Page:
Thursday, May 28, 2009

"American women are wealthier, healthier and better educated than they were 30 years ago...But all the achievements of the feminist era may have delivered women to greater unhappiness."

I tend to agree with the latter argument of rising expectations bumping the glass ceiling, but I'm open to other ideas.

Tuesday, May 26, 2009

Sotomayor nominated to be third female justice on U.S.Supreme Court

Read here the New York Times coverage of this remarkable woman, who would be the first Hispanic Supreme Court justice.

Monday, May 25, 2009

A British spin on marital property (and division of same)

Here's a fascinating story about a British family lawyer, Raymond Tooth, who represents mostly the non-working (and soon-to-be-former) wives of wealthy men--and who does so quite successfully. Here is an interesting excerpt:

When it comes to defending the core principle of his mostly female clientele — that each spouse has an equal right to either’s wealth — he never lets go.

“It is quite clear that a partnership between a husband and wife is a partnership of equals,” he said.

Clear enough for Mr. Tooth and the spouses he champions, perhaps, but not always for their former partners.

Mr. Tooth works in a world where men, extremely wealthy financiers or world-famous celebrities, often earn the fortunes.

Even more interesting anecdotes are also featured in the story.

Sunday, May 24, 2009

Death in birth: The shortcomings of maternal health care in the developing world

Read the feature story by Denise Grady in today's New York Times. According to the World Health Organization 536,000 deaths a year are attributable to pregnancy and child birth, about half of those in Africa. Grady explains some of the reasons:
Most of the deaths are preventable, with basic obstetrical care. Tanzania, with roughly 13,000 deaths annually, has neither the best nor the worst record in Africa. Although it is politically stable, it is also one of the world’s poorest countries, suffering from almost every problem that contributes to high maternal death rates — shortages of doctors, nurses, drugs, equipment, roads and transportation.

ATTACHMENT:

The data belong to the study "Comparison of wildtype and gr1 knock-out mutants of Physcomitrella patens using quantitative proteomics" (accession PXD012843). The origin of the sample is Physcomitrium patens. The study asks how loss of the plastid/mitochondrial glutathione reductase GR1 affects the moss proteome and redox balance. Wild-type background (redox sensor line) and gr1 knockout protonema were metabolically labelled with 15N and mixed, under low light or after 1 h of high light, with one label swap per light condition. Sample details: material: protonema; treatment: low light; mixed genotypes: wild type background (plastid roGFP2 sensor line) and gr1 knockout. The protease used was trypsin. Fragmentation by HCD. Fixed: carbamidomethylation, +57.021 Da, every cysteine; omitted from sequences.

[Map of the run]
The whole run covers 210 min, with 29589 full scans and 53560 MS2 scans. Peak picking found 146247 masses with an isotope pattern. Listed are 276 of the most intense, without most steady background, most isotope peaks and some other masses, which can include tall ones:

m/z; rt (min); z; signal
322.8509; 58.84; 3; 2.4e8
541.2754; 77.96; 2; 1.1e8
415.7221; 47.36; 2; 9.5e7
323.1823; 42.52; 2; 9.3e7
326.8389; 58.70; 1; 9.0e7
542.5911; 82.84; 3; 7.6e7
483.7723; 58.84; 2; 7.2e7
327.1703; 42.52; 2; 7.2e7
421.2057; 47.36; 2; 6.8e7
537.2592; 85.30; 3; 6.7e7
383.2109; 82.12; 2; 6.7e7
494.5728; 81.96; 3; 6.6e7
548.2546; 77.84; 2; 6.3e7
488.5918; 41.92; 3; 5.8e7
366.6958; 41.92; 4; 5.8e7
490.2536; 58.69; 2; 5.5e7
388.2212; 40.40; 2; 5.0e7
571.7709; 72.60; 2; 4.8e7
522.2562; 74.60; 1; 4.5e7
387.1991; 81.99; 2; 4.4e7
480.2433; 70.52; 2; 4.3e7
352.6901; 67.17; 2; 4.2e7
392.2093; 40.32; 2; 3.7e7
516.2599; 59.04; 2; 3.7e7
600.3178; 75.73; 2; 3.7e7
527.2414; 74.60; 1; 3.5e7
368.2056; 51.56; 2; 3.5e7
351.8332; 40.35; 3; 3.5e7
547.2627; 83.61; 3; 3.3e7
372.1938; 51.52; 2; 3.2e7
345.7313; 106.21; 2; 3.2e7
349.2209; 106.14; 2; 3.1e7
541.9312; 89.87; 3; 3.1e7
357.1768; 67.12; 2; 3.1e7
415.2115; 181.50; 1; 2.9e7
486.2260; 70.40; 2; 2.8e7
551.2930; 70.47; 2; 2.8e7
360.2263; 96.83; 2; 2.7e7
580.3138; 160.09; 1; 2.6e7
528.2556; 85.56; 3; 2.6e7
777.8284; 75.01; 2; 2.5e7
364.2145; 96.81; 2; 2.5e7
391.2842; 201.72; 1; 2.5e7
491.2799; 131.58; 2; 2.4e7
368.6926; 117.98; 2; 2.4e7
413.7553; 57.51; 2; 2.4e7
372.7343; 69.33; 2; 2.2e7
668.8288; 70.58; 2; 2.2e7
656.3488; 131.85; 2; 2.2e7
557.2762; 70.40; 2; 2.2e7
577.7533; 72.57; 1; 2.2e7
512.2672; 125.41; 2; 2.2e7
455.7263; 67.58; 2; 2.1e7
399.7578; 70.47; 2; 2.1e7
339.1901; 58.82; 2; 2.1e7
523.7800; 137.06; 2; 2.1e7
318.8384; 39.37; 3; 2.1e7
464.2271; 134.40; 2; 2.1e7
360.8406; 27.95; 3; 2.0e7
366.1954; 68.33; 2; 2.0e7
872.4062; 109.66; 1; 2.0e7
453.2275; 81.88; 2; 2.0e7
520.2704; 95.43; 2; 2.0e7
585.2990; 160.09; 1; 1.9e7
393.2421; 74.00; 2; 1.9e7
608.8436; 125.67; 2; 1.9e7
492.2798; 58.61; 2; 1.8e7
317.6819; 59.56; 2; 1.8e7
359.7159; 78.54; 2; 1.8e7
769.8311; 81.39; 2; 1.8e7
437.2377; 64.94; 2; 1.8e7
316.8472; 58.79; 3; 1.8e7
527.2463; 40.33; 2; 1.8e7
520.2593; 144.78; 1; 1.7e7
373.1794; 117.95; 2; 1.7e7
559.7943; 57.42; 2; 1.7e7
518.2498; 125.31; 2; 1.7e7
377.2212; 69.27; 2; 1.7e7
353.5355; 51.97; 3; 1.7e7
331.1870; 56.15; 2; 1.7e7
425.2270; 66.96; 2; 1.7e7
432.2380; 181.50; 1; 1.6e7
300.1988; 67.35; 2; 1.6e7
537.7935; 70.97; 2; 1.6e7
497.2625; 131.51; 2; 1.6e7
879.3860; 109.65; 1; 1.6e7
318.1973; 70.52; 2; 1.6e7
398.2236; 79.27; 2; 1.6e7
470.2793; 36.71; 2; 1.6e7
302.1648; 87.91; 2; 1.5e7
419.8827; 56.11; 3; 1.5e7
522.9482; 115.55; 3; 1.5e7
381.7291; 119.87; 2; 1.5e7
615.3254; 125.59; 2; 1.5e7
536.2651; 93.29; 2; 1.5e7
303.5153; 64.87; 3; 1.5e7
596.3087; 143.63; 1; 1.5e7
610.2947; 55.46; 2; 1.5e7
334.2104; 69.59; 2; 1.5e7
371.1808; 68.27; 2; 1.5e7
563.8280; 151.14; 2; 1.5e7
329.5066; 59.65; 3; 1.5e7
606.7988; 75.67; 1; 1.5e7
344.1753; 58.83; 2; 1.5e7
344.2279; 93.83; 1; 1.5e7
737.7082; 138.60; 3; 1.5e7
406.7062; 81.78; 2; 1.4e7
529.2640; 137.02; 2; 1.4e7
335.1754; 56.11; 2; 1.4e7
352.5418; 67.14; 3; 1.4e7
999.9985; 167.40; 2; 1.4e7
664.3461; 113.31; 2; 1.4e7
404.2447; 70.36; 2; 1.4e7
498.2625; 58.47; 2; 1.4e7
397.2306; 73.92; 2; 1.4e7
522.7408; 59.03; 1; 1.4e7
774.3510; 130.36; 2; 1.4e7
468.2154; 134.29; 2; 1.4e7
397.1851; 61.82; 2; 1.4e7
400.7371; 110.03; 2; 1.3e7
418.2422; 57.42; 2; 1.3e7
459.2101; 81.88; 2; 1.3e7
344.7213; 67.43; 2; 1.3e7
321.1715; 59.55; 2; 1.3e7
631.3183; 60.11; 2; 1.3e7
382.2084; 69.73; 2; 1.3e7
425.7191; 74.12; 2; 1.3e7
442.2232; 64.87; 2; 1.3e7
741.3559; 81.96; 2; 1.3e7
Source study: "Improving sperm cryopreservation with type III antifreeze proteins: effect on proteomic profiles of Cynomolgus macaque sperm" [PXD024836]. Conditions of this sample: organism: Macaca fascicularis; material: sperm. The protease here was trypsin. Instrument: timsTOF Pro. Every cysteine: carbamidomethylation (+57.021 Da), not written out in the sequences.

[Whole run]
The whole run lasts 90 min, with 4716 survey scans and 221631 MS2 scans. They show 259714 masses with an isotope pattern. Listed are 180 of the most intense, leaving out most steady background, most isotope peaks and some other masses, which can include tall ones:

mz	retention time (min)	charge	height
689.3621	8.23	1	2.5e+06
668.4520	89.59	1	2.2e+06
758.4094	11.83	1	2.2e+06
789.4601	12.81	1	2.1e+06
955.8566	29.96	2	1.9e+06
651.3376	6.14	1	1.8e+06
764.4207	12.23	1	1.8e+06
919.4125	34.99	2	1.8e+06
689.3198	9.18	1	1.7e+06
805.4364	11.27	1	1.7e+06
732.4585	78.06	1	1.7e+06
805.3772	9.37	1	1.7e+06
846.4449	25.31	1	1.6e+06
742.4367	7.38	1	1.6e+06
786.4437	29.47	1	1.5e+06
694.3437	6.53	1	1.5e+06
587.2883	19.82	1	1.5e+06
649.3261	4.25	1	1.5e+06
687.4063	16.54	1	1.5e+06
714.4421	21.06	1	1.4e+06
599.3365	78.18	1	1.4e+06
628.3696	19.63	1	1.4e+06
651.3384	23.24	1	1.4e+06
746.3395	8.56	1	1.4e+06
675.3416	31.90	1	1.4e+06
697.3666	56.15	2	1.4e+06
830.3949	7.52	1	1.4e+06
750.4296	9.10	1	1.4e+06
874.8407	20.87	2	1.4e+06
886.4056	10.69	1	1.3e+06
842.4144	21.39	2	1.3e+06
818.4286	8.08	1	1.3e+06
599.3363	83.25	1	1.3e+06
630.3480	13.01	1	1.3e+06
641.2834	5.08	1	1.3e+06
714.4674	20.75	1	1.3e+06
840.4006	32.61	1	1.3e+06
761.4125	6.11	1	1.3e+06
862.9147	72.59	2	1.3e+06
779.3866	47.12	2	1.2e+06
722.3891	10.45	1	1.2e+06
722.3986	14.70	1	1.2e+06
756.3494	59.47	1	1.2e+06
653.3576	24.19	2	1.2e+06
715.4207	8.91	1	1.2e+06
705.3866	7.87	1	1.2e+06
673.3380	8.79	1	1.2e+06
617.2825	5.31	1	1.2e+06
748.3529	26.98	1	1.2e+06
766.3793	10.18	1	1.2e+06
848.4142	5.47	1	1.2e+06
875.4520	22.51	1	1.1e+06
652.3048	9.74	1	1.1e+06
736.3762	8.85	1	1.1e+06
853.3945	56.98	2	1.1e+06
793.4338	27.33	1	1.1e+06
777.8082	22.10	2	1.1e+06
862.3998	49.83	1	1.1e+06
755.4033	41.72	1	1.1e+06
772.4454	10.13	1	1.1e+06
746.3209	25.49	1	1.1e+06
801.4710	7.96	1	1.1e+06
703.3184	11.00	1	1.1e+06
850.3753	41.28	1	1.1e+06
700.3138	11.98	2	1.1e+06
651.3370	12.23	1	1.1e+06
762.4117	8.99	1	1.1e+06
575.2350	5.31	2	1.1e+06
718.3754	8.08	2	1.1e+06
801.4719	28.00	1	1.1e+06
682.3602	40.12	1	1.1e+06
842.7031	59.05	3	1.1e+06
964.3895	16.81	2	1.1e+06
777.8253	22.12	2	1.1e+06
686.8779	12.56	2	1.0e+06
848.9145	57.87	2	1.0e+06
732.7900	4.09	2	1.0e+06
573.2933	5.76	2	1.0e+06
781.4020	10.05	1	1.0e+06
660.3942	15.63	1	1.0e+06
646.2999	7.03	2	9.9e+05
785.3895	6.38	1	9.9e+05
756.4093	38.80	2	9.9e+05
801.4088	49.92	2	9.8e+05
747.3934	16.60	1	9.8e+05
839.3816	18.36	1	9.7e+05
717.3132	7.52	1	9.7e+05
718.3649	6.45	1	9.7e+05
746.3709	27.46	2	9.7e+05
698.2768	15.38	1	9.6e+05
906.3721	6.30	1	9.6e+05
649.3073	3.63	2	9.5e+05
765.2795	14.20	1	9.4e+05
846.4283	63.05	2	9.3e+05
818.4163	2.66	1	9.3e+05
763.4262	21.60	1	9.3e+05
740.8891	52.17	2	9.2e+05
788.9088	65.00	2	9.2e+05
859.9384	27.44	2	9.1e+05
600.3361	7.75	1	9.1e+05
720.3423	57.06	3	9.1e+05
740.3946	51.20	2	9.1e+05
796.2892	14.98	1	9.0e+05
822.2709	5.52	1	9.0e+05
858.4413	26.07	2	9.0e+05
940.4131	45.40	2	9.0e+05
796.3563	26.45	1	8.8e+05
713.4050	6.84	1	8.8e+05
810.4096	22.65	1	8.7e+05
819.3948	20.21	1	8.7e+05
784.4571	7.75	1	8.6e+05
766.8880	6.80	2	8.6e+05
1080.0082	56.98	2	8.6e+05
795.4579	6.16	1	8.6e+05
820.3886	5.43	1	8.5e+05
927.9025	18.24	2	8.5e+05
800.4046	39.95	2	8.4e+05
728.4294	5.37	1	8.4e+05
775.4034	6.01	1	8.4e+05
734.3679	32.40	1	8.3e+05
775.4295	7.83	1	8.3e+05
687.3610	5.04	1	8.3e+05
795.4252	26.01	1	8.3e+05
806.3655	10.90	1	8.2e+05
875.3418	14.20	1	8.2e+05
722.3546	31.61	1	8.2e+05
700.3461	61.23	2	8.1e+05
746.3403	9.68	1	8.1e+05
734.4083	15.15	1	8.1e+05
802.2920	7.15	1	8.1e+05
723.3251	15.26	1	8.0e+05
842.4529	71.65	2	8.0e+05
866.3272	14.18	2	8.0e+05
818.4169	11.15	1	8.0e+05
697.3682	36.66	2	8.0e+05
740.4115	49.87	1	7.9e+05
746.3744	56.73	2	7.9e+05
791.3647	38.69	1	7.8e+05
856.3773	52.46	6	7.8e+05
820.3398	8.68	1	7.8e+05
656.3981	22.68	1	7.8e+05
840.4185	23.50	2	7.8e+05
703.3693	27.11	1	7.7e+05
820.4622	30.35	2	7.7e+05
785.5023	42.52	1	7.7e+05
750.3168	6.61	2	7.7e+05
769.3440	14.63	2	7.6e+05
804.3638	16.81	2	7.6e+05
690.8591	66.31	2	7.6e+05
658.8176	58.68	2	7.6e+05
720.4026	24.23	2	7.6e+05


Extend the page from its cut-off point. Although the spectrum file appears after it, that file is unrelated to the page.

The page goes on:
Grady reports that the United Nations in 2000 set the goal of reducing maternal deaths by 75% over the next 15 years. But with 2015 just six years away, few countries are expected to reach the target. One Tanzanian obstetrician is quoted as asking, “Why don’t we have a global fund for maternal health, like the one for TB, malaria and AIDS?”

Why, indeed? And why aren't countries doing more given that the Convention on the Elimination of All Forms of Discrimination Against Women (CEDAW) specifically addresses the health care needs of women and requires action from member states?

A profile of Jennifer Granholm, on the short list for the U.S.S.Ct.

Read Susan Saulny's NYT profile of the Michigan Governor here. I like this excerpt in particular about the early days of Jennifer Granholm's tenure as Michigan's Attorney General:

It was 1999, and the state was controlled by Republicans. The Legislature sought to fast-track a measure that would have stripped her office of core powers, including the right to sue the state, represent individuals and have official opinions carry the force of law.

But Ms. Granholm, 40 at the time and a political neophyte in her first statewide role, came out swinging with unexpected gusto and beat back the challenge in arguments with the lawmakers.

Saturday, May 23, 2009

Here's to women "over-40," whatever their profession

Read this story from the New York Times about "grown-up" women on Broadway.

A profile of Justice Leah Ward Sears

Read this profile by Shaila Dewan in the New York Times of Chief Justice Sears of the Georgia Supreme Court. It focuses on Justice Sears' many firsts, including being the first black cheerleader at her Savannah, Georgia high school and the first black woman chief justice on a state supreme court.

I also note with particular interest these comments, which reflect Sears' views on marriage and family:
Chief Justice Sears speaks frequently about marriage, saying that divorce and custody cases make up an increasingly large share of caseloads and that children suffer when they are raised out of wedlock.